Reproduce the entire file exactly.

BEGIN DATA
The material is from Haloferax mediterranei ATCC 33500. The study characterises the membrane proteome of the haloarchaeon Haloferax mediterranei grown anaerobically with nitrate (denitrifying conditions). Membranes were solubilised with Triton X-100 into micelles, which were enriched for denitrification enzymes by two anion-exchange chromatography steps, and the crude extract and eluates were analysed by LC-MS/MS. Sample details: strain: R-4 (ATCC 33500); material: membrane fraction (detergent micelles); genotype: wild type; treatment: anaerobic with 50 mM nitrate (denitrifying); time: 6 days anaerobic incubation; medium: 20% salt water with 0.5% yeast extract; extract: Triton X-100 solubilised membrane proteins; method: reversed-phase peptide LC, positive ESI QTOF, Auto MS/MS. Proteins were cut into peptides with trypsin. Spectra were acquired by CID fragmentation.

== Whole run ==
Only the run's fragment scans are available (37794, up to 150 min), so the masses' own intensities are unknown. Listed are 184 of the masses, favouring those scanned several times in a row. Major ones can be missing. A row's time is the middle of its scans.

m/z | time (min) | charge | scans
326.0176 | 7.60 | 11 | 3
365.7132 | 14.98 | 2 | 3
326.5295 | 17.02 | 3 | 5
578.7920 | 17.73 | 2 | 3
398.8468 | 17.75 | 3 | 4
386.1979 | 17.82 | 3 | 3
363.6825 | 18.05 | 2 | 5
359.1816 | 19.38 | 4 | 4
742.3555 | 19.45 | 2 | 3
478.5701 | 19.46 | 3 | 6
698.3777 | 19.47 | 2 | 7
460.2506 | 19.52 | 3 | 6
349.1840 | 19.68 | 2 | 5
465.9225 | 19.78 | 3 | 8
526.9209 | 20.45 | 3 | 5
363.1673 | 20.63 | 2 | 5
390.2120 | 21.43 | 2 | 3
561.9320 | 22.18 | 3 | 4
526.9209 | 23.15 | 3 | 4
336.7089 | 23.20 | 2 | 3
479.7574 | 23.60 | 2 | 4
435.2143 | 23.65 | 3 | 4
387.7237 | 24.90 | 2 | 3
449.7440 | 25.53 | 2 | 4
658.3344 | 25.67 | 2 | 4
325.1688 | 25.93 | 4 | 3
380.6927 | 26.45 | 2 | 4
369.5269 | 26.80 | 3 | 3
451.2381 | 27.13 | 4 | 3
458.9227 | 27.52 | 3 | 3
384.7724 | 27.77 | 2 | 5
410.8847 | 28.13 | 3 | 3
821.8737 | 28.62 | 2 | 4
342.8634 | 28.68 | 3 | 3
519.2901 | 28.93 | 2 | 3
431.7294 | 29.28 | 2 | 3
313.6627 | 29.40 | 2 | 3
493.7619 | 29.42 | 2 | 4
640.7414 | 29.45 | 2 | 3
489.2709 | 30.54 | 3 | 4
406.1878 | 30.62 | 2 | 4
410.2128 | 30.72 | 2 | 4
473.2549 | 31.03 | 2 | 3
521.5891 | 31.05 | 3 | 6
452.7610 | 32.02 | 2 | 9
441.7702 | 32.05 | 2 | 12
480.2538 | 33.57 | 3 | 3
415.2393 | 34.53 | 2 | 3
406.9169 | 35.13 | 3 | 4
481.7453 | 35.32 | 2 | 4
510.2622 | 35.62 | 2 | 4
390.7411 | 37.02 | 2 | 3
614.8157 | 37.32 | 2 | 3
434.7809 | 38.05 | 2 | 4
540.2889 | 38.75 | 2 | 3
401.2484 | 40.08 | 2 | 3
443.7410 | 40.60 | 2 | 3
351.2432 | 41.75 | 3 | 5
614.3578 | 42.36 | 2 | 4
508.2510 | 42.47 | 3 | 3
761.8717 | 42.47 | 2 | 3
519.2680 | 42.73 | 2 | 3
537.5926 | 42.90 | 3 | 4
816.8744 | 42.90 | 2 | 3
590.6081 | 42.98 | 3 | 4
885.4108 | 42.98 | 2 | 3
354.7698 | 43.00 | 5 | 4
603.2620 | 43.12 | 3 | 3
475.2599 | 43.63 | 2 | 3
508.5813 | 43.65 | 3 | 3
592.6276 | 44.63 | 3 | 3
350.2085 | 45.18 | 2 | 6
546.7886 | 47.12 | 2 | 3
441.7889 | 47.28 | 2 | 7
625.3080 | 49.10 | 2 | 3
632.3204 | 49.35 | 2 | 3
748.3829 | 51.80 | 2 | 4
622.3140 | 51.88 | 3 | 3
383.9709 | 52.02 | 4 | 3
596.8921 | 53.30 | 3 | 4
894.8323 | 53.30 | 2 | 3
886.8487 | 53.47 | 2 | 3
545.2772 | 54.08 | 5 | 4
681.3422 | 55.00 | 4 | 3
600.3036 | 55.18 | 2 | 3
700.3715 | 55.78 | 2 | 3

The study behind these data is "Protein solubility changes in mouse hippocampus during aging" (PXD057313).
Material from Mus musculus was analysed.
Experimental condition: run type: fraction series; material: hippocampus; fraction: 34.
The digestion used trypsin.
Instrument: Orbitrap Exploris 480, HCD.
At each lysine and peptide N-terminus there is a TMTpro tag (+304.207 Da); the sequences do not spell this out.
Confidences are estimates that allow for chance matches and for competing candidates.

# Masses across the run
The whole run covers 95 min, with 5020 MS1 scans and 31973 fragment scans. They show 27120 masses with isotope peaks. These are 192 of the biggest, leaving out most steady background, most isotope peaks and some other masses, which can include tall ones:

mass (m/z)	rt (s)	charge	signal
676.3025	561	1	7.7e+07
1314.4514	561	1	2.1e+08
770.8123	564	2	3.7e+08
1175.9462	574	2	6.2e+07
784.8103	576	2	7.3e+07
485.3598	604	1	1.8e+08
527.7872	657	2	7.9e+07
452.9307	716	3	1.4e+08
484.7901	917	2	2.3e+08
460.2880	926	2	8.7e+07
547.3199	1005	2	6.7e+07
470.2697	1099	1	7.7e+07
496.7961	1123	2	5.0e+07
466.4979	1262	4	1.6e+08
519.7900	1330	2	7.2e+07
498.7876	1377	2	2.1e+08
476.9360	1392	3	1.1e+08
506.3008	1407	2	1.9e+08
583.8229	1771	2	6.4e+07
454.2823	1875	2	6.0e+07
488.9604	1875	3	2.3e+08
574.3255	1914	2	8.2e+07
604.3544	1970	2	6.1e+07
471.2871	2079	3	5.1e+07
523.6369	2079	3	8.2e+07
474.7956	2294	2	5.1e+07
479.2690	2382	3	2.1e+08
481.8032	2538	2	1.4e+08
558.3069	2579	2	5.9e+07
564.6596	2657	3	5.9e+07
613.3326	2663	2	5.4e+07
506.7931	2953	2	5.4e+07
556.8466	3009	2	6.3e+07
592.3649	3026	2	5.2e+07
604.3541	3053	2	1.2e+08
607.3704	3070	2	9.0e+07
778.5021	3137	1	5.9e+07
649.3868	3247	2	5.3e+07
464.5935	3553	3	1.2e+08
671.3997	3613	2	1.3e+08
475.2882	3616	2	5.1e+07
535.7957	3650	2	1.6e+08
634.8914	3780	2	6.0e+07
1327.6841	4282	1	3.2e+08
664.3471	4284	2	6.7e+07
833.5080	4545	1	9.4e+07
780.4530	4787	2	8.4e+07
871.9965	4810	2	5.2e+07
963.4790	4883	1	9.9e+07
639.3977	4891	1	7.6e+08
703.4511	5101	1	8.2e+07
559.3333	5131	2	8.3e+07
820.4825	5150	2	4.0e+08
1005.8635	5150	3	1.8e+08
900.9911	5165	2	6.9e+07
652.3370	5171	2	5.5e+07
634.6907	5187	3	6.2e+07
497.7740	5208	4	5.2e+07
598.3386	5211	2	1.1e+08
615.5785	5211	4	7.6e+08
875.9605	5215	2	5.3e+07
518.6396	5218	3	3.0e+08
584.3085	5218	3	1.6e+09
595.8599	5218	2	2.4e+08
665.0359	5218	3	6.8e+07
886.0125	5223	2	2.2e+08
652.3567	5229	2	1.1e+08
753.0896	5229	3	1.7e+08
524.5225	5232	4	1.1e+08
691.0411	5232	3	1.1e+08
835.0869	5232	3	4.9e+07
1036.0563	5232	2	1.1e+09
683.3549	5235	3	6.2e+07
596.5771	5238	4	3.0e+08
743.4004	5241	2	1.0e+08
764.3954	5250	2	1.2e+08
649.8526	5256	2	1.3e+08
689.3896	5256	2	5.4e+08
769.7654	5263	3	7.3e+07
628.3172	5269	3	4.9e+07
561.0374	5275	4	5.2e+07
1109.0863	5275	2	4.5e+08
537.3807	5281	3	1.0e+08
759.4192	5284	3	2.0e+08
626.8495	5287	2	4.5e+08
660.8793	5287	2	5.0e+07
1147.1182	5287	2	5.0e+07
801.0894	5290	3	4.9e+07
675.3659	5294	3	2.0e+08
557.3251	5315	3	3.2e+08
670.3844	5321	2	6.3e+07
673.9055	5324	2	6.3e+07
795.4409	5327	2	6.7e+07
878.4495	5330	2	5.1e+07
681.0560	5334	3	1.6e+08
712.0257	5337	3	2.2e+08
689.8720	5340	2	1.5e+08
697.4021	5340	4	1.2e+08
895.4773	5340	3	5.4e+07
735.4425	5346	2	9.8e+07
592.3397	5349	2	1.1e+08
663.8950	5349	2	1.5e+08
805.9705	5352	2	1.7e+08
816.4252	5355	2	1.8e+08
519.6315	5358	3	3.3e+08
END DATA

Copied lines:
The material is from Haloferax mediterranei ATCC 33500. The study characterises the membrane proteome of the haloarchaeon Haloferax mediterranei grown anaerobically with nitrate (denitrifying conditions). Membranes were solubilised with Triton X-100 into micelles, which were enriched for denitrification enzymes by two anion-exchange chromatography steps, and the crude extract and eluates were analysed by LC-MS/MS. Sample details: strain: R-4 (ATCC 33500); material: membrane fraction (detergent micelles); genotype: wild type; treatment: anaerobic with 50 mM nitrate (denitrifying); time: 6 days anaerobic incubation; medium: 20% salt water with 0.5% yeast extract; extract: Triton X-100 solubilised membrane proteins; method: reversed-phase peptide LC, positive ESI QTOF, Auto MS/MS. Proteins were cut into peptides with trypsin. Spectra were acquired by CID fragmentation.

== Whole run ==
Only the run's fragment scans are available (37794, up to 150 min), so the masses' own intensities are unknown. Listed are 184 of the masses, favouring those scanned several times in a row. Major ones can be missing. A row's time is the middle of its scans.

m/z | time (min) | charge | scans
326.0176 | 7.60 | 11 | 3
365.7132 | 14.98 | 2 | 3
326.5295 | 17.02 | 3 | 5
578.7920 | 17.73 | 2 | 3
398.8468 | 17.75 | 3 | 4
386.1979 | 17.82 | 3 | 3
363.6825 | 18.05 | 2 | 5
359.1816 | 19.38 | 4 | 4
742.3555 | 19.45 | 2 | 3
478.5701 | 19.46 | 3 | 6
698.3777 | 19.47 | 2 | 7
460.2506 | 19.52 | 3 | 6
349.1840 | 19.68 | 2 | 5
465.9225 | 19.78 | 3 | 8
526.9209 | 20.45 | 3 | 5
363.1673 | 20.63 | 2 | 5
390.2120 | 21.43 | 2 | 3
561.9320 | 22.18 | 3 | 4
526.9209 | 23.15 | 3 | 4
336.7089 | 23.20 | 2 | 3
479.7574 | 23.60 | 2 | 4
435.2143 | 23.65 | 3 | 4
387.7237 | 24.90 | 2 | 3
449.7440 | 25.53 | 2 | 4
658.3344 | 25.67 | 2 | 4
325.1688 | 25.93 | 4 | 3
380.6927 | 26.45 | 2 | 4
369.5269 | 26.80 | 3 | 3
451.2381 | 27.13 | 4 | 3
458.9227 | 27.52 | 3 | 3
384.7724 | 27.77 | 2 | 5
410.8847 | 28.13 | 3 | 3
821.8737 | 28.62 | 2 | 4
342.8634 | 28.68 | 3 | 3
519.2901 | 28.93 | 2 | 3
431.7294 | 29.28 | 2 | 3
313.6627 | 29.40 | 2 | 3
493.7619 | 29.42 | 2 | 4
640.7414 | 29.45 | 2 | 3
489.2709 | 30.54 | 3 | 4
406.1878 | 30.62 | 2 | 4
410.2128 | 30.72 | 2 | 4
473.2549 | 31.03 | 2 | 3
521.5891 | 31.05 | 3 | 6
452.7610 | 32.02 | 2 | 9
441.7702 | 32.05 | 2 | 12
480.2538 | 33.57 | 3 | 3
415.2393 | 34.53 | 2 | 3
406.9169 | 35.13 | 3 | 4
481.7453 | 35.32 | 2 | 4
510.2622 | 35.62 | 2 | 4
390.7411 | 37.02 | 2 | 3
614.8157 | 37.32 | 2 | 3
434.7809 | 38.05 | 2 | 4
540.2889 | 38.75 | 2 | 3
401.2484 | 40.08 | 2 | 3
443.7410 | 40.60 | 2 | 3
351.2432 | 41.75 | 3 | 5
614.3578 | 42.36 | 2 | 4
508.2510 | 42.47 | 3 | 3
761.8717 | 42.47 | 2 | 3
519.2680 | 42.73 | 2 | 3
537.5926 | 42.90 | 3 | 4
816.8744 | 42.90 | 2 | 3
590.6081 | 42.98 | 3 | 4
885.4108 | 42.98 | 2 | 3
354.7698 | 43.00 | 5 | 4
603.2620 | 43.12 | 3 | 3
475.2599 | 43.63 | 2 | 3
508.5813 | 43.65 | 3 | 3
592.6276 | 44.63 | 3 | 3
350.2085 | 45.18 | 2 | 6
546.7886 | 47.12 | 2 | 3
441.7889 | 47.28 | 2 | 7
625.3080 | 49.10 | 2 | 3
632.3204 | 49.35 | 2 | 3
748.3829 | 51.80 | 2 | 4
622.3140 | 51.88 | 3 | 3
383.9709 | 52.02 | 4 | 3
596.8921 | 53.30 | 3 | 4
894.8323 | 53.30 | 2 | 3
886.8487 | 53.47 | 2 | 3
545.2772 | 54.08 | 5 | 4
681.3422 | 55.00 | 4 | 3
600.3036 | 55.18 | 2 | 3
700.3715 | 55.78 | 2 | 3

The study behind these data is "Protein solubility changes in mouse hippocampus during aging" (PXD057313).
Material from Mus musculus was analysed.
Experimental condition: run type: fraction series; material: hippocampus; fraction: 34.
The digestion used trypsin.
Instrument: Orbitrap Exploris 480, HCD.
At each lysine and peptide N-terminus there is a TMTpro tag (+304.207 Da); the sequences do not spell this out.
Confidences are estimates that allow for chance matches and for competing candidates.

# Masses across the run
The whole run covers 95 min, with 5020 MS1 scans and 31973 fragment scans. They show 27120 masses with isotope peaks. These are 192 of the biggest, leaving out most steady background, most isotope peaks and some other masses, which can include tall ones:

mass (m/z)	rt (s)	charge	signal
676.3025	561	1	7.7e+07
1314.4514	561	1	2.1e+08
770.8123	564	2	3.7e+08
1175.9462	574	2	6.2e+07
784.8103	576	2	7.3e+07
485.3598	604	1	1.8e+08
527.7872	657	2	7.9e+07
452.9307	716	3	1.4e+08
484.7901	917	2	2.3e+08
460.2880	926	2	8.7e+07
547.3199	1005	2	6.7e+07
470.2697	1099	1	7.7e+07
496.7961	1123	2	5.0e+07
466.4979	1262	4	1.6e+08
519.7900	1330	2	7.2e+07
498.7876	1377	2	2.1e+08
476.9360	1392	3	1.1e+08
506.3008	1407	2	1.9e+08
583.8229	1771	2	6.4e+07
454.2823	1875	2	6.0e+07
488.9604	1875	3	2.3e+08
574.3255	1914	2	8.2e+07
604.3544	1970	2	6.1e+07
471.2871	2079	3	5.1e+07
523.6369	2079	3	8.2e+07
474.7956	2294	2	5.1e+07
479.2690	2382	3	2.1e+08
481.8032	2538	2	1.4e+08
558.3069	2579	2	5.9e+07
564.6596	2657	3	5.9e+07
613.3326	2663	2	5.4e+07
506.7931	2953	2	5.4e+07
556.8466	3009	2	6.3e+07
592.3649	3026	2	5.2e+07
604.3541	3053	2	1.2e+08
607.3704	3070	2	9.0e+07
778.5021	3137	1	5.9e+07
649.3868	3247	2	5.3e+07
464.5935	3553	3	1.2e+08
671.3997	3613	2	1.3e+08
475.2882	3616	2	5.1e+07
535.7957	3650	2	1.6e+08
634.8914	3780	2	6.0e+07
1327.6841	4282	1	3.2e+08
664.3471	4284	2	6.7e+07
833.5080	4545	1	9.4e+07
780.4530	4787	2	8.4e+07
871.9965	4810	2	5.2e+07
963.4790	4883	1	9.9e+07
639.3977	4891	1	7.6e+08
703.4511	5101	1	8.2e+07
559.3333	5131	2	8.3e+07
820.4825	5150	2	4.0e+08
1005.8635	5150	3	1.8e+08
900.9911	5165	2	6.9e+07
652.3370	5171	2	5.5e+07
634.6907	5187	3	6.2e+07
497.7740	5208	4	5.2e+07
598.3386	5211	2	1.1e+08
615.5785	5211	4	7.6e+08
875.9605	5215	2	5.3e+07
518.6396	5218	3	3.0e+08
584.3085	5218	3	1.6e+09
595.8599	5218	2	2.4e+08
665.0359	5218	3	6.8e+07
886.0125	5223	2	2.2e+08
652.3567	5229	2	1.1e+08
753.0896	5229	3	1.7e+08
524.5225	5232	4	1.1e+08
691.0411	5232	3	1.1e+08
835.0869	5232	3	4.9e+07
1036.0563	5232	2	1.1e+09
683.3549	5235	3	6.2e+07
596.5771	5238	4	3.0e+08
743.4004	5241	2	1.0e+08
764.3954	5250	2	1.2e+08
649.8526	5256	2	1.3e+08
689.3896	5256	2	5.4e+08
769.7654	5263	3	7.3e+07
628.3172	5269	3	4.9e+07
561.0374	5275	4	5.2e+07
1109.0863	5275	2	4.5e+08
537.3807	5281	3	1.0e+08
759.4192	5284	3	2.0e+08
626.8495	5287	2	4.5e+08
660.8793	5287	2	5.0e+07
1147.1182	5287	2	5.0e+07
801.0894	5290	3	4.9e+07
675.3659	5294	3	2.0e+08
557.3251	5315	3	3.2e+08
670.3844	5321	2	6.3e+07
673.9055	5324	2	6.3e+07
795.4409	5327	2	6.7e+07
878.4495	5330	2	5.1e+07
681.0560	5334	3	1.6e+08
712.0257	5337	3	2.2e+08
689.8720	5340	2	1.5e+08
697.4021	5340	4	1.2e+08
895.4773	5340	3	5.4e+07
735.4425	5346	2	9.8e+07
592.3397	5349	2	1.1e+08
663.8950	5349	2	1.5e+08
805.9705	5352	2	1.7e+08
816.4252	5355	2	1.8e+08
519.6315	5358	3	3.3e+08